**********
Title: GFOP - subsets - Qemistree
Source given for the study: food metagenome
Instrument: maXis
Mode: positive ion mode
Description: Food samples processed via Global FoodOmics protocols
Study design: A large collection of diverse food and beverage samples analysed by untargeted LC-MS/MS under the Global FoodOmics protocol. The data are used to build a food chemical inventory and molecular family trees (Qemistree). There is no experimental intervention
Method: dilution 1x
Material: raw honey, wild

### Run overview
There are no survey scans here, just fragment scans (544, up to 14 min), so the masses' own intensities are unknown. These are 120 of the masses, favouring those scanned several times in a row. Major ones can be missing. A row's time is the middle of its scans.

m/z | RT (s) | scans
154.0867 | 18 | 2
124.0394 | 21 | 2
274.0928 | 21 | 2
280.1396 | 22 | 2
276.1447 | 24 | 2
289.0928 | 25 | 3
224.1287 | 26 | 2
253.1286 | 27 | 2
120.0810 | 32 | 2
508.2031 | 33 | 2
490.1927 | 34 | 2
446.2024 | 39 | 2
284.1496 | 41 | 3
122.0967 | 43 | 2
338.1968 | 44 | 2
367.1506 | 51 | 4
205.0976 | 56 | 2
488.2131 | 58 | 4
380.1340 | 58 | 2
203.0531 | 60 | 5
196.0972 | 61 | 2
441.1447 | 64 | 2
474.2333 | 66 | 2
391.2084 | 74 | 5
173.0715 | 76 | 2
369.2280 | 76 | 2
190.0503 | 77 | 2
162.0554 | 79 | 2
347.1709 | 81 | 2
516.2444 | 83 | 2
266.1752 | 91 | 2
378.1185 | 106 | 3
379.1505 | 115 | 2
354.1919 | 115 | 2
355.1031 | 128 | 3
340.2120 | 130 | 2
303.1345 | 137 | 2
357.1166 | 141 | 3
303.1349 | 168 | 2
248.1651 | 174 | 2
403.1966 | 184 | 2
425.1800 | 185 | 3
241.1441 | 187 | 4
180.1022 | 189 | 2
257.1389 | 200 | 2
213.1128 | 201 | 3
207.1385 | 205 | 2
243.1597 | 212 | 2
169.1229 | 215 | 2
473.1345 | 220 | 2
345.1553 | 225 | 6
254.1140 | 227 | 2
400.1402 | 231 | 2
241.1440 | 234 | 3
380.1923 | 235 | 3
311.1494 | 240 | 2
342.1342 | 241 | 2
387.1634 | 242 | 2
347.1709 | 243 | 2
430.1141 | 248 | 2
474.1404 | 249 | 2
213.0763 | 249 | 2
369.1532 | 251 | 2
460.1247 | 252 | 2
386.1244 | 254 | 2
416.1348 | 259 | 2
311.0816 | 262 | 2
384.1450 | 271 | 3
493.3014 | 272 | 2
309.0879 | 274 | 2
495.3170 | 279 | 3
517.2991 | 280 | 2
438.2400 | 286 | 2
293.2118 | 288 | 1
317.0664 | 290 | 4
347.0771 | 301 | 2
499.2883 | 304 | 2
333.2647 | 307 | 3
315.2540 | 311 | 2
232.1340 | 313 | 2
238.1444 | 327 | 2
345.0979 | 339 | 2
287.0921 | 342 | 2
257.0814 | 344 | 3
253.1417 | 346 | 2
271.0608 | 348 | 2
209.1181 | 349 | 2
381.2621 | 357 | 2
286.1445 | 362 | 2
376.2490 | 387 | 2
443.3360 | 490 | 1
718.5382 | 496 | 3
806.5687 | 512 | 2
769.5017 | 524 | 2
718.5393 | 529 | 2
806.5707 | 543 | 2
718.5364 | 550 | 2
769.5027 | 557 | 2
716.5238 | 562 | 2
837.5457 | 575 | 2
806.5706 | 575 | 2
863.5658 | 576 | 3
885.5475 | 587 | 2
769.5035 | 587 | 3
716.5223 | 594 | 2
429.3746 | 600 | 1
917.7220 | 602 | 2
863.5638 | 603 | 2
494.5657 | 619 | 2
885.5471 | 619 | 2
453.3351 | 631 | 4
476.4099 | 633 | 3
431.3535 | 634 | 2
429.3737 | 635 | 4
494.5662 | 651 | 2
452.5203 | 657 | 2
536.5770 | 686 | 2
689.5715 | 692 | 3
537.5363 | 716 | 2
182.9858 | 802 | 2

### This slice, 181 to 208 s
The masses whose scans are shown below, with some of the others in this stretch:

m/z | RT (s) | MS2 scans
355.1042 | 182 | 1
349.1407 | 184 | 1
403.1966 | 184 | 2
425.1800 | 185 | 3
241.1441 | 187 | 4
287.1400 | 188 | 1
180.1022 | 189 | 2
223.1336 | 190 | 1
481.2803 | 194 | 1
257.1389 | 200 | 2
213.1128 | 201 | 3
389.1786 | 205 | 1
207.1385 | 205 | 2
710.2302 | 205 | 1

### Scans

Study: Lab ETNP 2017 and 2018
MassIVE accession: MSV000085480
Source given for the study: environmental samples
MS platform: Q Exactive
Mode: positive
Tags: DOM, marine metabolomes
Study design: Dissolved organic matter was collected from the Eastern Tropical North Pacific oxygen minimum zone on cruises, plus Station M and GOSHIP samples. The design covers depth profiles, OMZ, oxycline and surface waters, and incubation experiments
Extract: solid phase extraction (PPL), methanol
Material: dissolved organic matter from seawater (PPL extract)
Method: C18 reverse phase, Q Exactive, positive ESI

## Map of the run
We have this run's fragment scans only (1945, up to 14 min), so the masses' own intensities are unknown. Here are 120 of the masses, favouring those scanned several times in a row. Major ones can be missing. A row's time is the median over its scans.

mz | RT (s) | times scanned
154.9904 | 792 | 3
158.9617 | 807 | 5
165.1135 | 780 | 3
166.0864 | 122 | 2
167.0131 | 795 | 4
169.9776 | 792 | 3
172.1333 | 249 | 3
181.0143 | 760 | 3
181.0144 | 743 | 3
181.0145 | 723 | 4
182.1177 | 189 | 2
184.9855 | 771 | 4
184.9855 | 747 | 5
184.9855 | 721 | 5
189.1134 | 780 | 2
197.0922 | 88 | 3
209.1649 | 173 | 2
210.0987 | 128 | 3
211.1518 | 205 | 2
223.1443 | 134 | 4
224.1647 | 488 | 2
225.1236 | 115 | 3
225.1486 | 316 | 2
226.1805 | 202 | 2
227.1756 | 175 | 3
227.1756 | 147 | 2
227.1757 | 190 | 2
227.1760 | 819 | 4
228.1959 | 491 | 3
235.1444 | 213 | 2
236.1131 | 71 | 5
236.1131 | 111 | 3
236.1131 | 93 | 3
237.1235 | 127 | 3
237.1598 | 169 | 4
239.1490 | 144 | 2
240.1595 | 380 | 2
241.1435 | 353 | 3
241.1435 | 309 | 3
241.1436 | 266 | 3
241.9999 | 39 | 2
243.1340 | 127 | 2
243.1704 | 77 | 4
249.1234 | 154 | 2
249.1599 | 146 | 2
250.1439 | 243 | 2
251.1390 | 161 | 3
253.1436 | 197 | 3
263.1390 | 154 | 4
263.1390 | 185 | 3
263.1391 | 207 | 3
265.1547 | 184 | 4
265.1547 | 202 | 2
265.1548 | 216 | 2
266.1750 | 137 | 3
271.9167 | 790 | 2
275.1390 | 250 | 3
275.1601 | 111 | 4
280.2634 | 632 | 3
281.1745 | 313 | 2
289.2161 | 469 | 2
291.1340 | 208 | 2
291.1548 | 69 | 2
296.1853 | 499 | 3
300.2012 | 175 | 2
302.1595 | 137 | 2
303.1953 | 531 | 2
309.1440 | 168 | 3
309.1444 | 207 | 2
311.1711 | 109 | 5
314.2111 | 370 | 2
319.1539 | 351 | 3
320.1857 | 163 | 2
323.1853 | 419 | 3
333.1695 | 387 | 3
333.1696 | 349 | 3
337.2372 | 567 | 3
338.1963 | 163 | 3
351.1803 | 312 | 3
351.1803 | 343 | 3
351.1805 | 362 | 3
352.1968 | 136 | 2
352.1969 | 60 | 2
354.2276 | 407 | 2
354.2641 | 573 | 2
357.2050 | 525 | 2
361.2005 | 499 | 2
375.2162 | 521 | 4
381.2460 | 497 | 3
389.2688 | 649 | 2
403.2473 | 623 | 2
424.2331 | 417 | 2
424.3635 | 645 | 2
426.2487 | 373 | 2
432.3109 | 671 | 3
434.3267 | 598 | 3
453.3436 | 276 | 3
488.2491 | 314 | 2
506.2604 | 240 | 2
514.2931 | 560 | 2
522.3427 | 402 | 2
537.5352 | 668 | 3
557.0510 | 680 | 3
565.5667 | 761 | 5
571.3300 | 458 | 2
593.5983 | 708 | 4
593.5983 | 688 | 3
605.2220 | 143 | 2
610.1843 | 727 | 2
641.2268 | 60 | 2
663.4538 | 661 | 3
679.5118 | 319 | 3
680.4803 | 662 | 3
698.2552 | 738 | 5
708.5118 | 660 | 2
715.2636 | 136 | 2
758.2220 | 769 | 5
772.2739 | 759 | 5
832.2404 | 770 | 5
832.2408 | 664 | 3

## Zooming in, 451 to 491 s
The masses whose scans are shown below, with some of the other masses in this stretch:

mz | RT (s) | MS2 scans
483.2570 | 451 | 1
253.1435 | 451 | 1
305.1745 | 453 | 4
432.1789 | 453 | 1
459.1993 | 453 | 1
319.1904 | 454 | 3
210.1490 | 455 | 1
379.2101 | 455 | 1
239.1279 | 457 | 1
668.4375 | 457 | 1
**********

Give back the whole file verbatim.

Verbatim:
Title: GFOP - subsets - Qemistree
Source given for the study: food metagenome
Instrument: maXis
Mode: positive ion mode
Description: Food samples processed via Global FoodOmics protocols
Study design: A large collection of diverse food and beverage samples analysed by untargeted LC-MS/MS under the Global FoodOmics protocol. The data are used to build a food chemical inventory and molecular family trees (Qemistree). There is no experimental intervention
Method: dilution 1x
Material: raw honey, wild

### Run overview
There are no survey scans here, just fragment scans (544, up to 14 min), so the masses' own intensities are unknown. These are 120 of the masses, favouring those scanned several times in a row. Major ones can be missing. A row's time is the middle of its scans.

m/z | RT (s) | scans
154.0867 | 18 | 2
124.0394 | 21 | 2
274.0928 | 21 | 2
280.1396 | 22 | 2
276.1447 | 24 | 2
289.0928 | 25 | 3
224.1287 | 26 | 2
253.1286 | 27 | 2
120.0810 | 32 | 2
508.2031 | 33 | 2
490.1927 | 34 | 2
446.2024 | 39 | 2
284.1496 | 41 | 3
122.0967 | 43 | 2
338.1968 | 44 | 2
367.1506 | 51 | 4
205.0976 | 56 | 2
488.2131 | 58 | 4
380.1340 | 58 | 2
203.0531 | 60 | 5
196.0972 | 61 | 2
441.1447 | 64 | 2
474.2333 | 66 | 2
391.2084 | 74 | 5
173.0715 | 76 | 2
369.2280 | 76 | 2
190.0503 | 77 | 2
162.0554 | 79 | 2
347.1709 | 81 | 2
516.2444 | 83 | 2
266.1752 | 91 | 2
378.1185 | 106 | 3
379.1505 | 115 | 2
354.1919 | 115 | 2
355.1031 | 128 | 3
340.2120 | 130 | 2
303.1345 | 137 | 2
357.1166 | 141 | 3
303.1349 | 168 | 2
248.1651 | 174 | 2
403.1966 | 184 | 2
425.1800 | 185 | 3
241.1441 | 187 | 4
180.1022 | 189 | 2
257.1389 | 200 | 2
213.1128 | 201 | 3
207.1385 | 205 | 2
243.1597 | 212 | 2
169.1229 | 215 | 2
473.1345 | 220 | 2
345.1553 | 225 | 6
254.1140 | 227 | 2
400.1402 | 231 | 2
241.1440 | 234 | 3
380.1923 | 235 | 3
311.1494 | 240 | 2
342.1342 | 241 | 2
387.1634 | 242 | 2
347.1709 | 243 | 2
430.1141 | 248 | 2
474.1404 | 249 | 2
213.0763 | 249 | 2
369.1532 | 251 | 2
460.1247 | 252 | 2
386.1244 | 254 | 2
416.1348 | 259 | 2
311.0816 | 262 | 2
384.1450 | 271 | 3
493.3014 | 272 | 2
309.0879 | 274 | 2
495.3170 | 279 | 3
517.2991 | 280 | 2
438.2400 | 286 | 2
293.2118 | 288 | 1
317.0664 | 290 | 4
347.0771 | 301 | 2
499.2883 | 304 | 2
333.2647 | 307 | 3
315.2540 | 311 | 2
232.1340 | 313 | 2
238.1444 | 327 | 2
345.0979 | 339 | 2
287.0921 | 342 | 2
257.0814 | 344 | 3
253.1417 | 346 | 2
271.0608 | 348 | 2
209.1181 | 349 | 2
381.2621 | 357 | 2
286.1445 | 362 | 2
376.2490 | 387 | 2
443.3360 | 490 | 1
718.5382 | 496 | 3
806.5687 | 512 | 2
769.5017 | 524 | 2
718.5393 | 529 | 2
806.5707 | 543 | 2
718.5364 | 550 | 2
769.5027 | 557 | 2
716.5238 | 562 | 2
837.5457 | 575 | 2
806.5706 | 575 | 2
863.5658 | 576 | 3
885.5475 | 587 | 2
769.5035 | 587 | 3
716.5223 | 594 | 2
429.3746 | 600 | 1
917.7220 | 602 | 2
863.5638 | 603 | 2
494.5657 | 619 | 2
885.5471 | 619 | 2
453.3351 | 631 | 4
476.4099 | 633 | 3
431.3535 | 634 | 2
429.3737 | 635 | 4
494.5662 | 651 | 2
452.5203 | 657 | 2
536.5770 | 686 | 2
689.5715 | 692 | 3
537.5363 | 716 | 2
182.9858 | 802 | 2

### This slice, 181 to 208 s
The masses whose scans are shown below, with some of the others in this stretch:

m/z | RT (s) | MS2 scans
355.1042 | 182 | 1
349.1407 | 184 | 1
403.1966 | 184 | 2
425.1800 | 185 | 3
241.1441 | 187 | 4
287.1400 | 188 | 1
180.1022 | 189 | 2
223.1336 | 190 | 1
481.2803 | 194 | 1
257.1389 | 200 | 2
213.1128 | 201 | 3
389.1786 | 205 | 1
207.1385 | 205 | 2
710.2302 | 205 | 1

### Scans

Study: Lab ETNP 2017 and 2018
MassIVE accession: MSV000085480
Source given for the study: environmental samples
MS platform: Q Exactive
Mode: positive
Tags: DOM, marine metabolomes
Study design: Dissolved organic matter was collected from the Eastern Tropical North Pacific oxygen minimum zone on cruises, plus Station M and GOSHIP samples. The design covers depth profiles, OMZ, oxycline and surface waters, and incubation experiments
Extract: solid phase extraction (PPL), methanol
Material: dissolved organic matter from seawater (PPL extract)
Method: C18 reverse phase, Q Exactive, positive ESI

## Map of the run
We have this run's fragment scans only (1945, up to 14 min), so the masses' own intensities are unknown. Here are 120 of the masses, favouring those scanned several times in a row. Major ones can be missing. A row's time is the median over its scans.

mz | RT (s) | times scanned
154.9904 | 792 | 3
158.9617 | 807 | 5
165.1135 | 780 | 3
166.0864 | 122 | 2
167.0131 | 795 | 4
169.9776 | 792 | 3
172.1333 | 249 | 3
181.0143 | 760 | 3
181.0144 | 743 | 3
181.0145 | 723 | 4
182.1177 | 189 | 2
184.9855 | 771 | 4
184.9855 | 747 | 5
184.9855 | 721 | 5
189.1134 | 780 | 2
197.0922 | 88 | 3
209.1649 | 173 | 2
210.0987 | 128 | 3
211.1518 | 205 | 2
223.1443 | 134 | 4
224.1647 | 488 | 2
225.1236 | 115 | 3
225.1486 | 316 | 2
226.1805 | 202 | 2
227.1756 | 175 | 3
227.1756 | 147 | 2
227.1757 | 190 | 2
227.1760 | 819 | 4
228.1959 | 491 | 3
235.1444 | 213 | 2
236.1131 | 71 | 5
236.1131 | 111 | 3
236.1131 | 93 | 3
237.1235 | 127 | 3
237.1598 | 169 | 4
239.1490 | 144 | 2
240.1595 | 380 | 2
241.1435 | 353 | 3
241.1435 | 309 | 3
241.1436 | 266 | 3
241.9999 | 39 | 2
243.1340 | 127 | 2
243.1704 | 77 | 4
249.1234 | 154 | 2
249.1599 | 146 | 2
250.1439 | 243 | 2
251.1390 | 161 | 3
253.1436 | 197 | 3
263.1390 | 154 | 4
263.1390 | 185 | 3
263.1391 | 207 | 3
265.1547 | 184 | 4
265.1547 | 202 | 2
265.1548 | 216 | 2
266.1750 | 137 | 3
271.9167 | 790 | 2
275.1390 | 250 | 3
275.1601 | 111 | 4
280.2634 | 632 | 3
281.1745 | 313 | 2
289.2161 | 469 | 2
291.1340 | 208 | 2
291.1548 | 69 | 2
296.1853 | 499 | 3
300.2012 | 175 | 2
302.1595 | 137 | 2
303.1953 | 531 | 2
309.1440 | 168 | 3
309.1444 | 207 | 2
311.1711 | 109 | 5
314.2111 | 370 | 2
319.1539 | 351 | 3
320.1857 | 163 | 2
323.1853 | 419 | 3
333.1695 | 387 | 3
333.1696 | 349 | 3
337.2372 | 567 | 3
338.1963 | 163 | 3
351.1803 | 312 | 3
351.1803 | 343 | 3
351.1805 | 362 | 3
352.1968 | 136 | 2
352.1969 | 60 | 2
354.2276 | 407 | 2
354.2641 | 573 | 2
357.2050 | 525 | 2
361.2005 | 499 | 2
375.2162 | 521 | 4
381.2460 | 497 | 3
389.2688 | 649 | 2
403.2473 | 623 | 2
424.2331 | 417 | 2
424.3635 | 645 | 2
426.2487 | 373 | 2
432.3109 | 671 | 3
434.3267 | 598 | 3
453.3436 | 276 | 3
488.2491 | 314 | 2
506.2604 | 240 | 2
514.2931 | 560 | 2
522.3427 | 402 | 2
537.5352 | 668 | 3
557.0510 | 680 | 3
565.5667 | 761 | 5
571.3300 | 458 | 2
593.5983 | 708 | 4
593.5983 | 688 | 3
605.2220 | 143 | 2
610.1843 | 727 | 2
641.2268 | 60 | 2
663.4538 | 661 | 3
679.5118 | 319 | 3
680.4803 | 662 | 3
698.2552 | 738 | 5
708.5118 | 660 | 2
715.2636 | 136 | 2
758.2220 | 769 | 5
772.2739 | 759 | 5
832.2404 | 770 | 5
832.2408 | 664 | 3

## Zooming in, 451 to 491 s
The masses whose scans are shown below, with some of the other masses in this stretch:

mz | RT (s) | MS2 scans
483.2570 | 451 | 1
253.1435 | 451 | 1
305.1745 | 453 | 4
432.1789 | 453 | 1
459.1993 | 453 | 1
319.1904 | 454 | 3
210.1490 | 455 | 1
379.2101 | 455 | 1
239.1279 | 457 | 1
668.4375 | 457 | 1